Design Your Own Needs Assessment
- Design your own needs assessment using the outline below.
- Write out your research design in a word processor.
You've now had a chance to see examples of both formative evaluation and formal needs assessment and to go through the design process for both. Once again, it's your turn.
In this exercise, you will be asked to pick your own problem for research and to take it through the basic design process. This will include defining the problem for research, conducting a preliminary search of the literature, exploring alternative options for research, and selecting a particular strategy to follow. You will be going through the stages we have experienced before, except that this time you will not have the expert's solution for comparison.
Once again, you are asked to do this design as an individual, rather than as a group. Feel free to discuss and brainstorm with others, but the solution you come up with should be your own, and you should work the exercise on your own.
The first step, of course, is picking the project or object for study. It can be in the area of education, of course, and probably will be. However, if you wanted to expand into another area, that would be fine. For example, in our community right now, there are fund raising efforts going on to build an ice rink. If, after contacting the organizers, it seemed that a formal needs assessment would help their efforts that might be something you could do. The more real the problem you can work on, the better. Once again, if you or others helping you (e.g. a class you teach at school, now or during the next school year) can actually take the study through to completion, so much the better.
The considerations given below are meant to guide you along the path you choose, qualitative or quantitative.
Stating the goals: The most important feature of this step is to be clear on what you want to know. As you get clear on asking your question, the choice needs assessment or formative evaluation approaches will become clear. The main distinction is one of time: if you're embarking on a brand new project, or if you're at a point where a major change seems likely, needs assessment is probably your preferred alternative. If you are partly into something, as we were with the Ed-Net degree program when my graduate class worked on it, you probably want to deal with formative evaluation. If you are not clear on the differences, refer back to previous studies you've seen. Also, draw upon the insights from the course texts: Engaging teachers and Practical Research.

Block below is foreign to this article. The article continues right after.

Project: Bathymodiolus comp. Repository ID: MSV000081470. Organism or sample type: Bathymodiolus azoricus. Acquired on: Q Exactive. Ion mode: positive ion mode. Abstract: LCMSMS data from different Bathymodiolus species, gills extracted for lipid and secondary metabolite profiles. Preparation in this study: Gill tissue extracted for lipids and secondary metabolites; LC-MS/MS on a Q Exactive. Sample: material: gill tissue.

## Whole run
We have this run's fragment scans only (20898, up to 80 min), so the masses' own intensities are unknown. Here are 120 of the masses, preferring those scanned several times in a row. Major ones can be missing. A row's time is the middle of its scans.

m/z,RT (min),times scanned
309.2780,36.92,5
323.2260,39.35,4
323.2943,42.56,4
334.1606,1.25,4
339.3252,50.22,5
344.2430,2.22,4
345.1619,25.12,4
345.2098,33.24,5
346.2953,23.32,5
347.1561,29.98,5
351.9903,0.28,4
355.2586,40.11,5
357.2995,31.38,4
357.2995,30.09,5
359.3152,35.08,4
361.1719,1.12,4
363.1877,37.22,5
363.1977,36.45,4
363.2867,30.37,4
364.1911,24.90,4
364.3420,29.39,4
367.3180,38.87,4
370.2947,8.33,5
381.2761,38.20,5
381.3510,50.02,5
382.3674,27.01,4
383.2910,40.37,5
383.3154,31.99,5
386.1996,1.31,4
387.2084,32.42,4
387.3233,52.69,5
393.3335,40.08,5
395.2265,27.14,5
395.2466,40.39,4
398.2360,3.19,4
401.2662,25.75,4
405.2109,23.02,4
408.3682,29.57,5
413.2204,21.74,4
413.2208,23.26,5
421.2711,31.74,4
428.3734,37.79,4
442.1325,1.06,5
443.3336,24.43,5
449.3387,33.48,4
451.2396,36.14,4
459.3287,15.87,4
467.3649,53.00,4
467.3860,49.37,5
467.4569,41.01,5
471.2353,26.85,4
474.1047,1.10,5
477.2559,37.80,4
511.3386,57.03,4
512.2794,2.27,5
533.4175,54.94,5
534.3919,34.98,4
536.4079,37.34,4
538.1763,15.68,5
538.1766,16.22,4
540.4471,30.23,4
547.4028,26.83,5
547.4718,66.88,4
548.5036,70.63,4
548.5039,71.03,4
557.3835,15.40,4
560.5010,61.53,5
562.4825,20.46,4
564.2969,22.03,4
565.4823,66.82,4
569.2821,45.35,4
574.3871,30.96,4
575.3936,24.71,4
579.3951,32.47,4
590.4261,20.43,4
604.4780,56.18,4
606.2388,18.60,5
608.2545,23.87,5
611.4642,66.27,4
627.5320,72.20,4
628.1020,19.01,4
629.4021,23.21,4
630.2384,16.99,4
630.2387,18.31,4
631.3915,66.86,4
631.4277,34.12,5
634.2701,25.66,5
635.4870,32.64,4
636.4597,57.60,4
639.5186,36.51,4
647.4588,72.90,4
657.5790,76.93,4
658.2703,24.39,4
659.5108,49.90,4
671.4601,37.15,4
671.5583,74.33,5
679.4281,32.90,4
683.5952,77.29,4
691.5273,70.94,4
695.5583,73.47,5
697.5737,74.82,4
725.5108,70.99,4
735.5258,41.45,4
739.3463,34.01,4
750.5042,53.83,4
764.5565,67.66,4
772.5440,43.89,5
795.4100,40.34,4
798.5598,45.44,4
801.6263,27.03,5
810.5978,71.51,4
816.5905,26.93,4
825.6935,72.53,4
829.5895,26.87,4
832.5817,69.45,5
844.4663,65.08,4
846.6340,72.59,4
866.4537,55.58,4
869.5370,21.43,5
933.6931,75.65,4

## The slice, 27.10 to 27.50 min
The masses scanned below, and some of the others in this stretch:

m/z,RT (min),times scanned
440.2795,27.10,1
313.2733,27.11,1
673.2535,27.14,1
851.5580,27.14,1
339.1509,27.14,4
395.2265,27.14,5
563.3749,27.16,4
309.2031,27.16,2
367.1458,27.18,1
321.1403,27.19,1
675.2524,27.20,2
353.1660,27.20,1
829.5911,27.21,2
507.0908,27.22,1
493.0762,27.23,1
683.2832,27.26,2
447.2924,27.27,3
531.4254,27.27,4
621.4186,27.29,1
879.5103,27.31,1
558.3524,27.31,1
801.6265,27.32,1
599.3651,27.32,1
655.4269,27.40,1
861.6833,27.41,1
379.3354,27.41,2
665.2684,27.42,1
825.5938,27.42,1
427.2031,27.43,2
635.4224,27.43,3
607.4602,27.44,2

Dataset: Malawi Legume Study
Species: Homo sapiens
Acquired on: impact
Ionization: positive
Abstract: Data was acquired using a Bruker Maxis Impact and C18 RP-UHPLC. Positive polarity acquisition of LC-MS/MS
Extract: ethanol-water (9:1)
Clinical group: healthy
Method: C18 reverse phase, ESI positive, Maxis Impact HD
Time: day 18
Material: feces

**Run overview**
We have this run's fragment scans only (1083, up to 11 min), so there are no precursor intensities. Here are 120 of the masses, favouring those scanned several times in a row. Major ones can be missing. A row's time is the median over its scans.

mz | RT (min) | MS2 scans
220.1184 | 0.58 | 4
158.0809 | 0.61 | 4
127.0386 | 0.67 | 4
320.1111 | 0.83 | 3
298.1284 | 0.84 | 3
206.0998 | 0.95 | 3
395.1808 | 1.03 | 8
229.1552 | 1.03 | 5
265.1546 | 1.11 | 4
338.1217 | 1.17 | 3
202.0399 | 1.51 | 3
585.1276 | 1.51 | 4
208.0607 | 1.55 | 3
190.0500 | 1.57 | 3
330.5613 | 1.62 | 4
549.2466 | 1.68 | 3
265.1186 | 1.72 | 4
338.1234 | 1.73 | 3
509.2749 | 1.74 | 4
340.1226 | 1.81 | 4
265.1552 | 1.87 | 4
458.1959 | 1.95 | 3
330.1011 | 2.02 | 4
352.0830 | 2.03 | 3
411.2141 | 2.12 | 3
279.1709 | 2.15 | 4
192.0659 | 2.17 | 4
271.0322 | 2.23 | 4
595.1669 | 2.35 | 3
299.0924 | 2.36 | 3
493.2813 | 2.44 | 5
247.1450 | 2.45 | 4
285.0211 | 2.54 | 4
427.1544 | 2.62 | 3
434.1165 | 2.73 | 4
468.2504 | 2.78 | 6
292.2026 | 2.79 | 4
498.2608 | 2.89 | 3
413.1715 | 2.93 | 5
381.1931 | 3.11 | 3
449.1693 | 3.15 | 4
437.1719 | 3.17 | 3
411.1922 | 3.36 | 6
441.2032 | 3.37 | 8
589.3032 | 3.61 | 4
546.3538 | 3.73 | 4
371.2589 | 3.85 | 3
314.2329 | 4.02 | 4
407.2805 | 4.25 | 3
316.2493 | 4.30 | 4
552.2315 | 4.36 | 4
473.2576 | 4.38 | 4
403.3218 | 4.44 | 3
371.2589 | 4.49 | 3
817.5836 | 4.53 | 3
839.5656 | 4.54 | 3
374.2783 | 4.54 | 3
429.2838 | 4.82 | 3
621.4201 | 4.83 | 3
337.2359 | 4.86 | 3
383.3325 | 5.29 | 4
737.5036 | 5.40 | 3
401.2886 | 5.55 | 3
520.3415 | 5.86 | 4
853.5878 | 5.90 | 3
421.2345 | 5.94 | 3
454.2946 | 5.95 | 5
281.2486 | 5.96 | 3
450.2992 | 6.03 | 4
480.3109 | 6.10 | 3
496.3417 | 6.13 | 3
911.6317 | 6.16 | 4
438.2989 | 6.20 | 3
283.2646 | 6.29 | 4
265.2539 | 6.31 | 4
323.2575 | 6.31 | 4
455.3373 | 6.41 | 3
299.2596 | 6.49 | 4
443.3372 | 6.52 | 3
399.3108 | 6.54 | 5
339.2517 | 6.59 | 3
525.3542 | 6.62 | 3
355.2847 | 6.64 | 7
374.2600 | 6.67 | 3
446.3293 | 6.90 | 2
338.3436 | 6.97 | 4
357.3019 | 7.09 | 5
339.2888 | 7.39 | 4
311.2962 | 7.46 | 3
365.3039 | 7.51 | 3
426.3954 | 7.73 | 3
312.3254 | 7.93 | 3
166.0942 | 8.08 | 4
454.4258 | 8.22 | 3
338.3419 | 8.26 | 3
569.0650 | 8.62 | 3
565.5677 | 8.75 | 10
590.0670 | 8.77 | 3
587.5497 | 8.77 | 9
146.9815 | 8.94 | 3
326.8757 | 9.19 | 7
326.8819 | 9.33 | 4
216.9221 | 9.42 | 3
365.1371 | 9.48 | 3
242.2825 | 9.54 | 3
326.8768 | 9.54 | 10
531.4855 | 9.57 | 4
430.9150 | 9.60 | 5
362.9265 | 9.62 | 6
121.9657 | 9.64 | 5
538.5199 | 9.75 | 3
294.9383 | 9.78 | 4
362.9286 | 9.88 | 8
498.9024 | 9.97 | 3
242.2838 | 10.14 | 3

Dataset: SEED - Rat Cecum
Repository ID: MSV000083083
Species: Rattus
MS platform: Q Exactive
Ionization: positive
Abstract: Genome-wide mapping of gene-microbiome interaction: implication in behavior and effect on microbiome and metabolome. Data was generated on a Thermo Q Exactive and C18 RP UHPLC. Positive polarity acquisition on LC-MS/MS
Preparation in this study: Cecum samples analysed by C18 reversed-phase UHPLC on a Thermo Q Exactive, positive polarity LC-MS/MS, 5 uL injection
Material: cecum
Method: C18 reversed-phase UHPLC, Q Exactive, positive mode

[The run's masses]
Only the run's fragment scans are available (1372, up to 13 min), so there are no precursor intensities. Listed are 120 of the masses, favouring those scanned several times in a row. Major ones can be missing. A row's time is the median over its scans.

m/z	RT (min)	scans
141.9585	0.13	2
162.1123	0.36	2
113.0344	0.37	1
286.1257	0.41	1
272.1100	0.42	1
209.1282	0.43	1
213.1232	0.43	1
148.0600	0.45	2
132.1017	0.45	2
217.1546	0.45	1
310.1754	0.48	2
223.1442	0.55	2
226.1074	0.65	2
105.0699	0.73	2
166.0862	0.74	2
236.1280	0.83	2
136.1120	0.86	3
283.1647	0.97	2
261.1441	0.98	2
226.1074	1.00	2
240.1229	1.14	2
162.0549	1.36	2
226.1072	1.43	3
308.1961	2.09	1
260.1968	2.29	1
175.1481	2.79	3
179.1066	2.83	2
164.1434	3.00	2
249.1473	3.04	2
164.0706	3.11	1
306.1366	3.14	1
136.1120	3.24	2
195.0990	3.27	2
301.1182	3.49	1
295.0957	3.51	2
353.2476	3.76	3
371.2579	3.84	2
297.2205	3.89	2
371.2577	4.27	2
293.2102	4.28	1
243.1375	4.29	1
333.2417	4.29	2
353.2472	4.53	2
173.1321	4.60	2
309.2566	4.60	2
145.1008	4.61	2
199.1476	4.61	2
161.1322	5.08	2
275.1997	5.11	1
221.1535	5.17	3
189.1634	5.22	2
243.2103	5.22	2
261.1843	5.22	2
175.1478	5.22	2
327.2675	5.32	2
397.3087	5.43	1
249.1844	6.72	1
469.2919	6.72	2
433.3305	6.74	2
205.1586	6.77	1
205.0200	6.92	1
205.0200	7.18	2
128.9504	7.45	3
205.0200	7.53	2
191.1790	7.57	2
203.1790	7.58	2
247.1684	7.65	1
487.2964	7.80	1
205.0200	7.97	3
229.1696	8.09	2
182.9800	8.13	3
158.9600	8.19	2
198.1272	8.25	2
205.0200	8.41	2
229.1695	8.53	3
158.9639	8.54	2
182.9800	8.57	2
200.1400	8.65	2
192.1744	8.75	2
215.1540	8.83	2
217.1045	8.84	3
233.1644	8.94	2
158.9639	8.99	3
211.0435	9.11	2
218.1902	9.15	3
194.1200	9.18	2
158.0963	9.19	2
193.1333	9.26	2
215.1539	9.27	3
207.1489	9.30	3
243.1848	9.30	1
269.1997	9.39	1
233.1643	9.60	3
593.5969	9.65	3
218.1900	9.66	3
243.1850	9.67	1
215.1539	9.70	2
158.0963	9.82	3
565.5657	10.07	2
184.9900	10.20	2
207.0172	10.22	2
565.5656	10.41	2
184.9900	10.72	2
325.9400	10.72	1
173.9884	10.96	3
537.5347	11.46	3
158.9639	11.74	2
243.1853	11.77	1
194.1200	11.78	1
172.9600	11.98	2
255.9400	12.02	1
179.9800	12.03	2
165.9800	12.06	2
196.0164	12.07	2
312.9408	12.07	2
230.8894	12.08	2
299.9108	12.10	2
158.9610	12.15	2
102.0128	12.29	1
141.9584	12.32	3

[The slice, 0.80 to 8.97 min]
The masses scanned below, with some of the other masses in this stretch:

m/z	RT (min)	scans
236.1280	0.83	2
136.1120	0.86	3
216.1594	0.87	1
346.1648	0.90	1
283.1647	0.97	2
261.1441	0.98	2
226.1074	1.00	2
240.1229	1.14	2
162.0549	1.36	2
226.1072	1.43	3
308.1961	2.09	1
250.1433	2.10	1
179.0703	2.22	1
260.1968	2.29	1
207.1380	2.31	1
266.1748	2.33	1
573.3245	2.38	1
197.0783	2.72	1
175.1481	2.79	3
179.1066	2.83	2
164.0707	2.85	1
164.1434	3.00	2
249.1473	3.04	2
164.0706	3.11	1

Go ahead now, if you're ready with a problem, and take it through the first step: Stating the goals:
Step 1: State the Goals of the Work
(What is it that you want to understand? How do you intend to measure it? Will this be a formative evaluation or a needs assessment?)
Just a hint: both formative evaluations begin with basic research questions, but needs assessment usually has only areas for inquiry - the questions come once the Quality Assurance committee has been oriented and the initial inquiry into the program's operation has been conducted. In the one case (formative evaluation) you begin with questions, while in the other (needs assessment) you begin with areas to investigate.